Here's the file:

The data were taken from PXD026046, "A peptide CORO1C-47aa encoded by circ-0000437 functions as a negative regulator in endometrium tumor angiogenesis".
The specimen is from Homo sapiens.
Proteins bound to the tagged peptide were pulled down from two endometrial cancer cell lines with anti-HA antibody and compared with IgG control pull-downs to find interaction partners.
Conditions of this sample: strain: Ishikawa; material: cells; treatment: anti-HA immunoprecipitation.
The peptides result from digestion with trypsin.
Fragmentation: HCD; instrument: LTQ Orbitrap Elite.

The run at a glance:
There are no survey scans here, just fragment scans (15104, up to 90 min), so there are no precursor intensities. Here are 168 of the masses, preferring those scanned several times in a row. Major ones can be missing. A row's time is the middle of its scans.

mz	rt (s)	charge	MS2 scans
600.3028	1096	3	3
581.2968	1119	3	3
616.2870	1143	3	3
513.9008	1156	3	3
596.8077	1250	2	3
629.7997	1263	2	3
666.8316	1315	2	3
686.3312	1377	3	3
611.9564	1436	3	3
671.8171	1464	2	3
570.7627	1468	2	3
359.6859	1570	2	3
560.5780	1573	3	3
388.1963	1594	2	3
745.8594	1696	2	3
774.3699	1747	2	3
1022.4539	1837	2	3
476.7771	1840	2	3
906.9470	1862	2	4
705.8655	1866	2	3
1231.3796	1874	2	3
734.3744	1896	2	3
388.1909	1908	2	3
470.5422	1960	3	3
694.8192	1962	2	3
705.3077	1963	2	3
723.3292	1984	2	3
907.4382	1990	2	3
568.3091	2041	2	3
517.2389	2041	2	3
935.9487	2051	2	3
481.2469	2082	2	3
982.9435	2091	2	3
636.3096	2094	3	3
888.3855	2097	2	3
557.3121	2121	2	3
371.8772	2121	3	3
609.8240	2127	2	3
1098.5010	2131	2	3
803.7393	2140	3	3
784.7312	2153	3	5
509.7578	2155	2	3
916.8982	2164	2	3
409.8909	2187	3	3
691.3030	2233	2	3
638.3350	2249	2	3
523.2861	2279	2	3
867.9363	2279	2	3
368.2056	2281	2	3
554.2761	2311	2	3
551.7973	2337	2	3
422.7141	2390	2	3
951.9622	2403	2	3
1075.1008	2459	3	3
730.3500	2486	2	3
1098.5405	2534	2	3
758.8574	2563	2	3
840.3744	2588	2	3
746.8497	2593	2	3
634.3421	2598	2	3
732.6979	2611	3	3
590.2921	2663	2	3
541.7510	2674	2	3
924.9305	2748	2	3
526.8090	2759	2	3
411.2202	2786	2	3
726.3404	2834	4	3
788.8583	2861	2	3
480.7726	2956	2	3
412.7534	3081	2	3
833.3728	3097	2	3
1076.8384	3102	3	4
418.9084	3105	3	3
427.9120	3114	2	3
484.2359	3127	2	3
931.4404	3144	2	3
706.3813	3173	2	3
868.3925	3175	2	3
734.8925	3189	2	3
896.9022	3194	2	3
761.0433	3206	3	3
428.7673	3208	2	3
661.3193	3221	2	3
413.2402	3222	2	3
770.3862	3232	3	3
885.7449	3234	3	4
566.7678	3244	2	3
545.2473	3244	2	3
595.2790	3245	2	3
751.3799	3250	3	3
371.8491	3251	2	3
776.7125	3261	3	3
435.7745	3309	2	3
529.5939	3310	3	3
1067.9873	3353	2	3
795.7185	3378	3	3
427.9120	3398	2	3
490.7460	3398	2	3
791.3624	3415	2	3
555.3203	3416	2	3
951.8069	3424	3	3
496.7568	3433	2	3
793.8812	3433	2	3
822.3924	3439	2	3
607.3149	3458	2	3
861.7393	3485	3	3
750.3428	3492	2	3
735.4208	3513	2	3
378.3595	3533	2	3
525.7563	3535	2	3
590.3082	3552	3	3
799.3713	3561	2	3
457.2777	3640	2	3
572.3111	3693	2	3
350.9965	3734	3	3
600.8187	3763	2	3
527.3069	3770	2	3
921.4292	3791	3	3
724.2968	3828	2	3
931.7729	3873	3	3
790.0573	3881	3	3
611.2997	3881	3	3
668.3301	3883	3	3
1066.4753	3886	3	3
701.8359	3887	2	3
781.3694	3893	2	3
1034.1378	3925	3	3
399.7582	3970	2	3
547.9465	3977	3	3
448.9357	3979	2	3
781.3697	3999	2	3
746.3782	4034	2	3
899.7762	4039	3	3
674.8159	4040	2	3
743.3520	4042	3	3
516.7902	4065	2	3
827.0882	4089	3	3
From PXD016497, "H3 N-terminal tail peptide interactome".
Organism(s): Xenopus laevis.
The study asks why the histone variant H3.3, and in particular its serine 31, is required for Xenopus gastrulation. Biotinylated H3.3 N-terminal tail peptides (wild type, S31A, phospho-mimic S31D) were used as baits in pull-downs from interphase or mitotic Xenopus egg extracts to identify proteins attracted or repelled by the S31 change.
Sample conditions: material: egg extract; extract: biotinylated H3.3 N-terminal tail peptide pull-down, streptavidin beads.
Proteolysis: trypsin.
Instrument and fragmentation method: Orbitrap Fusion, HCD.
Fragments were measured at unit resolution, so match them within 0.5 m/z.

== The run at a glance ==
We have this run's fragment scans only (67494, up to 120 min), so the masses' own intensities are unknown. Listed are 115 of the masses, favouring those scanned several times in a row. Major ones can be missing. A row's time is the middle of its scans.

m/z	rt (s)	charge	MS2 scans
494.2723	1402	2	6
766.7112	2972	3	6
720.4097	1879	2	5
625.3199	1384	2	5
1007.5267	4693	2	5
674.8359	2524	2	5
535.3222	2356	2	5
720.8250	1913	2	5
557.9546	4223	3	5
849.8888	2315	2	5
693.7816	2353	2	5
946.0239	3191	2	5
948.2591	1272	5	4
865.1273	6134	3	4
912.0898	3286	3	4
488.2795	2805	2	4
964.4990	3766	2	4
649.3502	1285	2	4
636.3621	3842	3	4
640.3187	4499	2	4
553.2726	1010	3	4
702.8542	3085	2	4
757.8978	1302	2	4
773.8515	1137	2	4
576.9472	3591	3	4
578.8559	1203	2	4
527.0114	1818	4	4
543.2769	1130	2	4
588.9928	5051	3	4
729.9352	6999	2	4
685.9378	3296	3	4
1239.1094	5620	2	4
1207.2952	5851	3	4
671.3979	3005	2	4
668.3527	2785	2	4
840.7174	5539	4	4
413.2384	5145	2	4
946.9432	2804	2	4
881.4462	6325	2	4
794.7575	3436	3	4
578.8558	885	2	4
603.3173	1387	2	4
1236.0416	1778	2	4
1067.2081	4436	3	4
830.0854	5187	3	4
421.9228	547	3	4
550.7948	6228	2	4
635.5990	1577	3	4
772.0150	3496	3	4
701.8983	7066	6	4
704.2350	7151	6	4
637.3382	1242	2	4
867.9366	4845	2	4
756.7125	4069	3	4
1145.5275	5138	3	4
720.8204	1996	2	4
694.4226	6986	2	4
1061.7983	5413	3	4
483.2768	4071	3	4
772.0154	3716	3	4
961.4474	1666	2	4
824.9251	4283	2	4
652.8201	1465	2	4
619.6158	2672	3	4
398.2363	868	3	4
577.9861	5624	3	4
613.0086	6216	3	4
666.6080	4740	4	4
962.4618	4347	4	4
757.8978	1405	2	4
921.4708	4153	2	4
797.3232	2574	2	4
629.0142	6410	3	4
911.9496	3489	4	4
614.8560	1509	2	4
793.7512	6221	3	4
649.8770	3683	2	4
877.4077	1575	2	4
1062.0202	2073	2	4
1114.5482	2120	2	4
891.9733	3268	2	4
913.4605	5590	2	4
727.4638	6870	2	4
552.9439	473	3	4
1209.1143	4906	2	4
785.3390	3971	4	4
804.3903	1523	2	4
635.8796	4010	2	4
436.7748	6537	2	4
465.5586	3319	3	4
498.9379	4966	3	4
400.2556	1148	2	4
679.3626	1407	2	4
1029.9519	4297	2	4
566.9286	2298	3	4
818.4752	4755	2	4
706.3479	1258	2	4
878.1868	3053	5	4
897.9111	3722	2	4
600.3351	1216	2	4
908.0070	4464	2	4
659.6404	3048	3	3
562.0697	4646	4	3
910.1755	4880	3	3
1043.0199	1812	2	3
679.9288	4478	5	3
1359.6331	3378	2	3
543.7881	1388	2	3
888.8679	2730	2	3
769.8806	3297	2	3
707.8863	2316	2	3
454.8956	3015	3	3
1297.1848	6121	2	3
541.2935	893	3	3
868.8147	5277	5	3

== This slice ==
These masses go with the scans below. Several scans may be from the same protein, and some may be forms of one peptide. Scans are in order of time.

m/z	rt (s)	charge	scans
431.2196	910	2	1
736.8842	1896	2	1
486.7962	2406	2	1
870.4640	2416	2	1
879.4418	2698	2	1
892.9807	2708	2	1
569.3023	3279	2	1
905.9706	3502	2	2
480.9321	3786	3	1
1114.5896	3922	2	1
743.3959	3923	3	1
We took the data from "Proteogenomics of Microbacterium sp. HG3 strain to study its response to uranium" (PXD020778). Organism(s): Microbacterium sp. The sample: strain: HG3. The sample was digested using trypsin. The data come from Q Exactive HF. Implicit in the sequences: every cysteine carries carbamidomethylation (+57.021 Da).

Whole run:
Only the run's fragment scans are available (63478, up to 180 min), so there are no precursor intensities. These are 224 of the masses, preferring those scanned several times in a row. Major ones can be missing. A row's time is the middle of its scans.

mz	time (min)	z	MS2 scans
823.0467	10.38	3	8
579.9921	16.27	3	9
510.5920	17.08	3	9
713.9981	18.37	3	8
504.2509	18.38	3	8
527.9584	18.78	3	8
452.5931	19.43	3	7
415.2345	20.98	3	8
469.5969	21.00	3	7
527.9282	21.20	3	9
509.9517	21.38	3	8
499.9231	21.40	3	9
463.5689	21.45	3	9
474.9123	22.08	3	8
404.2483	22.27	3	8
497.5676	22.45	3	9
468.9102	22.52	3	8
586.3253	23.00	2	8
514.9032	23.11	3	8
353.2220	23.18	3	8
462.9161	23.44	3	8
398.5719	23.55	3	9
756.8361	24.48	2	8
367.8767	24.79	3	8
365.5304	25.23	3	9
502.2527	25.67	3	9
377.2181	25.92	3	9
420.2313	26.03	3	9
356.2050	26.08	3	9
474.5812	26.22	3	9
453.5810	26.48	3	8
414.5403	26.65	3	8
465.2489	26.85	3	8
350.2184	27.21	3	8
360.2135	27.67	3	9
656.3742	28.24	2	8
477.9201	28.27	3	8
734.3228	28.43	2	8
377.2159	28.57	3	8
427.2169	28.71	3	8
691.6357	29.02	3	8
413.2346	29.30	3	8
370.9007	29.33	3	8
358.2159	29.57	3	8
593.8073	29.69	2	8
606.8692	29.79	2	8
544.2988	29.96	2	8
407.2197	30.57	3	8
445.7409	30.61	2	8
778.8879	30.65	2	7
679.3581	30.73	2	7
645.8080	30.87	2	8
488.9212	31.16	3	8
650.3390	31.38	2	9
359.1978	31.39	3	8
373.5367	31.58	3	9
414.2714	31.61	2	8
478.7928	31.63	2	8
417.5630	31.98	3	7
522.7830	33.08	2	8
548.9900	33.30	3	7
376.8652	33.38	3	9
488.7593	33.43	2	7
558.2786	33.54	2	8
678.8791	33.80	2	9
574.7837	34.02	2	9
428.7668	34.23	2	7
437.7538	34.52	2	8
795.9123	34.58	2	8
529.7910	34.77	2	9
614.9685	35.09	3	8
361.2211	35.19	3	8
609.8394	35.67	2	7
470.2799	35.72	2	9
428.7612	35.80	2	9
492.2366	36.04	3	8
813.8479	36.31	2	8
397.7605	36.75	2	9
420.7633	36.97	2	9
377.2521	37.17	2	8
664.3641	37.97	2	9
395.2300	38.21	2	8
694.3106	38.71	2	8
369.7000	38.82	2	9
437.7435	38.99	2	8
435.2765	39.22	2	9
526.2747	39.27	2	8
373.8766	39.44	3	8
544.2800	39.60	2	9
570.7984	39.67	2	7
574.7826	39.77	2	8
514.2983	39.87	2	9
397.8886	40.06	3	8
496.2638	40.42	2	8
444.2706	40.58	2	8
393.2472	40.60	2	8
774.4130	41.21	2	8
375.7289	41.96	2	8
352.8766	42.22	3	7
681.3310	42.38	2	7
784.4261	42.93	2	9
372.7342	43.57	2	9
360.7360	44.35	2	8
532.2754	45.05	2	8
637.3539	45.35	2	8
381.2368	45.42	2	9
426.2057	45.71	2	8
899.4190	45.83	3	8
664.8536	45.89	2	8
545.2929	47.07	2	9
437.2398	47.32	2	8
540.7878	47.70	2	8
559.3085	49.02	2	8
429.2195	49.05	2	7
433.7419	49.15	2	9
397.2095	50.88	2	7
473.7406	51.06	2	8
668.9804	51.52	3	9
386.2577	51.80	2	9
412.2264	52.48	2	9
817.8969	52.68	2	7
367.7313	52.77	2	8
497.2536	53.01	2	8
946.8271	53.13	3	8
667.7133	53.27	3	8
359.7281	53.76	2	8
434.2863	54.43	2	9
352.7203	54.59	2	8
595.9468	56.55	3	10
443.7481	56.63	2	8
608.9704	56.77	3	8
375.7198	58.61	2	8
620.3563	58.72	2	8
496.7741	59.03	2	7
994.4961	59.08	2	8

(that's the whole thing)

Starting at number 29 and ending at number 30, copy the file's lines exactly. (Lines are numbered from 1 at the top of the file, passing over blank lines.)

705.8655	1866	2	3
1231.3796	1874	2	3